Abstract and Keywords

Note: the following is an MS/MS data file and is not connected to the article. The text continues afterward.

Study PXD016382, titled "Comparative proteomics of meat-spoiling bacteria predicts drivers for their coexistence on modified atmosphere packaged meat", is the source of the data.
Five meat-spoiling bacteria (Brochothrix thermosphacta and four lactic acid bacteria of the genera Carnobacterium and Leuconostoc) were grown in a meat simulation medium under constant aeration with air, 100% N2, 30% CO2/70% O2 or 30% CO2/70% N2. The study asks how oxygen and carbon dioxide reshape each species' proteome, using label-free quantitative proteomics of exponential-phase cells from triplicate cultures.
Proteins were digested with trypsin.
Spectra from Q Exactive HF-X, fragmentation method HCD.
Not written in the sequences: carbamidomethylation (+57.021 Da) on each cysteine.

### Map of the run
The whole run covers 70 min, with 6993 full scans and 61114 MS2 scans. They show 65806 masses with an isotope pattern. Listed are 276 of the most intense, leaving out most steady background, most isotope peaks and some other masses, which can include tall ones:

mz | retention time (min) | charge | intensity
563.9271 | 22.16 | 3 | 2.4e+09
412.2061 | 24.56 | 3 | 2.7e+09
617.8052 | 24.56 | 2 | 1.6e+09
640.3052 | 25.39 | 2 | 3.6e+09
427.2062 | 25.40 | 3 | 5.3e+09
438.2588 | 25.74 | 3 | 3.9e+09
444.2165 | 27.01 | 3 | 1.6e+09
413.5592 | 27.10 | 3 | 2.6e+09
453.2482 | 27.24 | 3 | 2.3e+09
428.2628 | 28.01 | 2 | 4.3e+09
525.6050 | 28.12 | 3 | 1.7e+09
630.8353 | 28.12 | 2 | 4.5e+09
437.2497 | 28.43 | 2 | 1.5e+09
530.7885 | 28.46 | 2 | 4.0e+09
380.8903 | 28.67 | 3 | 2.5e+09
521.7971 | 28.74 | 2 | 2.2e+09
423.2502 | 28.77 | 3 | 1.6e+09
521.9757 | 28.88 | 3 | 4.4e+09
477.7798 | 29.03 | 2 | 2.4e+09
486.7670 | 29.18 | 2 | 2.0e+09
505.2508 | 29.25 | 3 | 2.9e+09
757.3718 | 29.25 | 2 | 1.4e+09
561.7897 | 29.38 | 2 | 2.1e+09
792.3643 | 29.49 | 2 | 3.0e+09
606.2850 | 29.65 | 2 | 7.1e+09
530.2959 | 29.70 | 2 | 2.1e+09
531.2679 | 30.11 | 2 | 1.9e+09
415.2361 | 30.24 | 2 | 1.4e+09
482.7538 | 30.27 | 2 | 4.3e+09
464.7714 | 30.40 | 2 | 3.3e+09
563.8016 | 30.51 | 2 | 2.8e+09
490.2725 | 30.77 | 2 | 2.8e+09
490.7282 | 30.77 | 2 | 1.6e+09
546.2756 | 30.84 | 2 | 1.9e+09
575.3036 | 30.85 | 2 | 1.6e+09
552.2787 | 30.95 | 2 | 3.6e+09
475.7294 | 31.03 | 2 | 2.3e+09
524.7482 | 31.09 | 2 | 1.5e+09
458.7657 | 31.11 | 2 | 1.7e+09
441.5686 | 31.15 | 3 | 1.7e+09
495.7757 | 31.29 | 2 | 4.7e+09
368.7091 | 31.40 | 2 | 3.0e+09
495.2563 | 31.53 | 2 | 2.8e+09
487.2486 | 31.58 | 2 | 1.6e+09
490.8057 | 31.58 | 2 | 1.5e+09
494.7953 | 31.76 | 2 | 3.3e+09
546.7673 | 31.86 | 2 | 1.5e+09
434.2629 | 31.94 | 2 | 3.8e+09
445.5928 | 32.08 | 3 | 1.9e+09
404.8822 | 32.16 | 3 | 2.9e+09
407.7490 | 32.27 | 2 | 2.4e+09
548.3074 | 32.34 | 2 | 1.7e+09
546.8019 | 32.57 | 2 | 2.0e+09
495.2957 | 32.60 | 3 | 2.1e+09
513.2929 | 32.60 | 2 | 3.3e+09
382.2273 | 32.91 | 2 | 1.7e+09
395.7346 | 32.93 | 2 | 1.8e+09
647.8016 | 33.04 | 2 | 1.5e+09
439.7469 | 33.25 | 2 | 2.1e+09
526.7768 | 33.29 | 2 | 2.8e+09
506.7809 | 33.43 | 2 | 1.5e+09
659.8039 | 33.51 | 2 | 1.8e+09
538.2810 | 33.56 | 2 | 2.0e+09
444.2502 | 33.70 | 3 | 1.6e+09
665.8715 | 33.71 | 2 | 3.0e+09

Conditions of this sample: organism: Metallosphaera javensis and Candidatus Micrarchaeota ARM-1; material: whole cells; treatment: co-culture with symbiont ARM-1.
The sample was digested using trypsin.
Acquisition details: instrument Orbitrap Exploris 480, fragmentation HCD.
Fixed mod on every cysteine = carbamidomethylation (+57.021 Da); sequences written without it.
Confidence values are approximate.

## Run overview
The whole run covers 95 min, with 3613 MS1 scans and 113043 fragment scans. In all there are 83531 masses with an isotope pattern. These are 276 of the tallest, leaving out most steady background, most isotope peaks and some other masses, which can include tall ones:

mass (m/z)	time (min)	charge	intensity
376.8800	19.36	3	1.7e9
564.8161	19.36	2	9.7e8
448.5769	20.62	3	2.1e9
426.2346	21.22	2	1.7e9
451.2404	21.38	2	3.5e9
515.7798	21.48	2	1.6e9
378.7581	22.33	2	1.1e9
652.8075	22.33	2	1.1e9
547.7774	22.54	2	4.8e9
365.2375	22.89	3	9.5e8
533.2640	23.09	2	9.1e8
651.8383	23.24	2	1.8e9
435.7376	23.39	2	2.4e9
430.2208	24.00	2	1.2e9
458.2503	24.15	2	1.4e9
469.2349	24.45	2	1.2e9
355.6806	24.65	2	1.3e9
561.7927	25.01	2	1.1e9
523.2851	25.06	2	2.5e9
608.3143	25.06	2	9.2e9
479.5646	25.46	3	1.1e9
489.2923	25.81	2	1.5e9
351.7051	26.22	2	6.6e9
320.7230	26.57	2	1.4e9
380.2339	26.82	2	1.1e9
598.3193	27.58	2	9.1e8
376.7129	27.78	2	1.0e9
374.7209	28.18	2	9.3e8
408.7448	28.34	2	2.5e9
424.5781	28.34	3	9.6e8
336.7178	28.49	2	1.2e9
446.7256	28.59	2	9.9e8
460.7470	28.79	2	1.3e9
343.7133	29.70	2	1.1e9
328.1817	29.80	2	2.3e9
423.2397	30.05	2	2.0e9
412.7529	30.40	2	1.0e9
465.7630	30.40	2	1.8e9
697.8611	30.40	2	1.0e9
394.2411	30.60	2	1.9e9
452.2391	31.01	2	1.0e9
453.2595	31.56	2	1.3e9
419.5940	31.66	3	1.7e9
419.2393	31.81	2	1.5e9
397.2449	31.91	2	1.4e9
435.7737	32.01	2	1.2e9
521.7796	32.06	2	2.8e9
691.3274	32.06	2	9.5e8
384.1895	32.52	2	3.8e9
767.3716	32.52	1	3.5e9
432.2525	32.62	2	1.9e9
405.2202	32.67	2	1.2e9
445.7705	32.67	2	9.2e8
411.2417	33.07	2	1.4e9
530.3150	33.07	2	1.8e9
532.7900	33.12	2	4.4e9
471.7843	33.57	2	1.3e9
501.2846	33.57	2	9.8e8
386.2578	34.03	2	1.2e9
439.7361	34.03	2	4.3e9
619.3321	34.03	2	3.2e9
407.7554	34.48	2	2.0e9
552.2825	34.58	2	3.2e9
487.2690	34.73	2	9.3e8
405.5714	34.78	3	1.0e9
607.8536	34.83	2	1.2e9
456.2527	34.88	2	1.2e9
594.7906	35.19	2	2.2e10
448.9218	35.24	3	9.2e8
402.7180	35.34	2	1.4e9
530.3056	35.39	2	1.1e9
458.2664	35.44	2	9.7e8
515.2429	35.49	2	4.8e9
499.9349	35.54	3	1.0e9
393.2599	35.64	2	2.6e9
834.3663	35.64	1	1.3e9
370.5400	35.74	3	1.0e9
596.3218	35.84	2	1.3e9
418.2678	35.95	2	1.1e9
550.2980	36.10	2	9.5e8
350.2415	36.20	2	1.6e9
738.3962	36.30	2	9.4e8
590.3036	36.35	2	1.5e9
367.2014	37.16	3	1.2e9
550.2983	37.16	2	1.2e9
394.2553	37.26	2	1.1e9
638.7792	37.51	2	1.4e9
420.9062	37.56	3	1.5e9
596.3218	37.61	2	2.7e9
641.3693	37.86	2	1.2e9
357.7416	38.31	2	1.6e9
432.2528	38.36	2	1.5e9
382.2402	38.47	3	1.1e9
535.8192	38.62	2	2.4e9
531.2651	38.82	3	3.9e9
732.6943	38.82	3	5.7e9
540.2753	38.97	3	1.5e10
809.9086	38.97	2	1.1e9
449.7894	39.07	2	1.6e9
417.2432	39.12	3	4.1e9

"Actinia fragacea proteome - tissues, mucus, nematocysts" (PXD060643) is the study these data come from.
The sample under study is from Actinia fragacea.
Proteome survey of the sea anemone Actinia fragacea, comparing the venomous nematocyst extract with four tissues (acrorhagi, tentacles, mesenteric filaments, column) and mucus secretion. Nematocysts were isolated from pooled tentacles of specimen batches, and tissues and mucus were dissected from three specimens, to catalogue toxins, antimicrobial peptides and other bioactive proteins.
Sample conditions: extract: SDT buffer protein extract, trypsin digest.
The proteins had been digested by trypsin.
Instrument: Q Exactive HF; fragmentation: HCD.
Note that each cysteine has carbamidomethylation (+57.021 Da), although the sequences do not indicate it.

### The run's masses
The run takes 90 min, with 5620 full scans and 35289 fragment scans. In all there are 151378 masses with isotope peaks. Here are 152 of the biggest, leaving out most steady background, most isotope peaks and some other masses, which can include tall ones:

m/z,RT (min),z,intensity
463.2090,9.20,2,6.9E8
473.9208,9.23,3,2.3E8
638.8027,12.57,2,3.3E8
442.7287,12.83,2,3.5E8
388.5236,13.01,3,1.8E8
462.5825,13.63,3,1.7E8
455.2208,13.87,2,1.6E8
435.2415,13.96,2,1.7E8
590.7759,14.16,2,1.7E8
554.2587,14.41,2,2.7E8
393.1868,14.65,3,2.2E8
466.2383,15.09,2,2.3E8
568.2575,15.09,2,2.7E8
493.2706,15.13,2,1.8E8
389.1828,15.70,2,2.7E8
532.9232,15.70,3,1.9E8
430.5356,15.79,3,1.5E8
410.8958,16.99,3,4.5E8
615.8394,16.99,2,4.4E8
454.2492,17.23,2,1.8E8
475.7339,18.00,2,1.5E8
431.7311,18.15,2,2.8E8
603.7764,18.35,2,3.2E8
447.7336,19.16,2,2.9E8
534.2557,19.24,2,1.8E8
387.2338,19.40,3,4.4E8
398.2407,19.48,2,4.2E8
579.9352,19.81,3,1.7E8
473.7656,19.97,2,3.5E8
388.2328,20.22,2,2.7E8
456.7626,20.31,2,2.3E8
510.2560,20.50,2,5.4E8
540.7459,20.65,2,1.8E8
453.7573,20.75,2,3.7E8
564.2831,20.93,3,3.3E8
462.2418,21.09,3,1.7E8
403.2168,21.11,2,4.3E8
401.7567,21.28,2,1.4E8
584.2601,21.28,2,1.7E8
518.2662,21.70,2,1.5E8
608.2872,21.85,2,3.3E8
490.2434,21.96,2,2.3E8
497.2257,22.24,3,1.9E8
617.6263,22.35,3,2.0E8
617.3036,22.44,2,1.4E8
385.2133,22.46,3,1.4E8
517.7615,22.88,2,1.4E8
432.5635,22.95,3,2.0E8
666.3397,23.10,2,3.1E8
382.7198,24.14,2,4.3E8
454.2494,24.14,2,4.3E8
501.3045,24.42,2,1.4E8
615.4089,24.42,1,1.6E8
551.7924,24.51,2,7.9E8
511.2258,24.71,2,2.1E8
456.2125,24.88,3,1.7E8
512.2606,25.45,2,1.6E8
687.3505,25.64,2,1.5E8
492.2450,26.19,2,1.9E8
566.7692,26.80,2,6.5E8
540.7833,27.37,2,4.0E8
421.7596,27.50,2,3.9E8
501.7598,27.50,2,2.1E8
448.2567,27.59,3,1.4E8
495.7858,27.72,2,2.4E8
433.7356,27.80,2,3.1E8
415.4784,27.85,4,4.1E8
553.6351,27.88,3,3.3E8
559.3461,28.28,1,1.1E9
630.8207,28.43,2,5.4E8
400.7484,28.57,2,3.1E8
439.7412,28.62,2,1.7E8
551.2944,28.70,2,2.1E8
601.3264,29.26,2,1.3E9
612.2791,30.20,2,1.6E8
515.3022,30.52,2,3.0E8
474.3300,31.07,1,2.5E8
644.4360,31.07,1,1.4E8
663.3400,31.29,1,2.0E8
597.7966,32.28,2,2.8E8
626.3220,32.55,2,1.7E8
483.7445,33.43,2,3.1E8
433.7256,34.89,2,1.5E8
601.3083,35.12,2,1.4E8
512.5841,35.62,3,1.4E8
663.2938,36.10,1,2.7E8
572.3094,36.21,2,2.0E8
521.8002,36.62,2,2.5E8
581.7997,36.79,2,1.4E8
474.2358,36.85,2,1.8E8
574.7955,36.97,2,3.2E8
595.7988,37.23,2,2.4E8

This chapter discusses research by the authors among Inca populations from two sites in Peru. Machu Picchu was a royal Inca estate, close to the imperial capital of Cuzco and inhabited by a permanent group of servants, while Túcume is a large site on the northern coast of Peru, in the hinterland of the empire, but with an elite burial context including a number of female attendants. Characterization of both light and heavy isotopes in the bones and teeth of individuals from both sites has permitted the authors to estimate the social status (mitmacona, yanacona, acllacona/mamacona) of the servants at both sites, and to better characterize their geographic origins and diet. When interpreted against an ethnohistorical and archaeological backdrop, isotopic bioarchaeology results discussed here indicate that the acllacona in particular represent a variety of possible manifestations in the archaeological record, reflecting the variety of roles they played in the empire.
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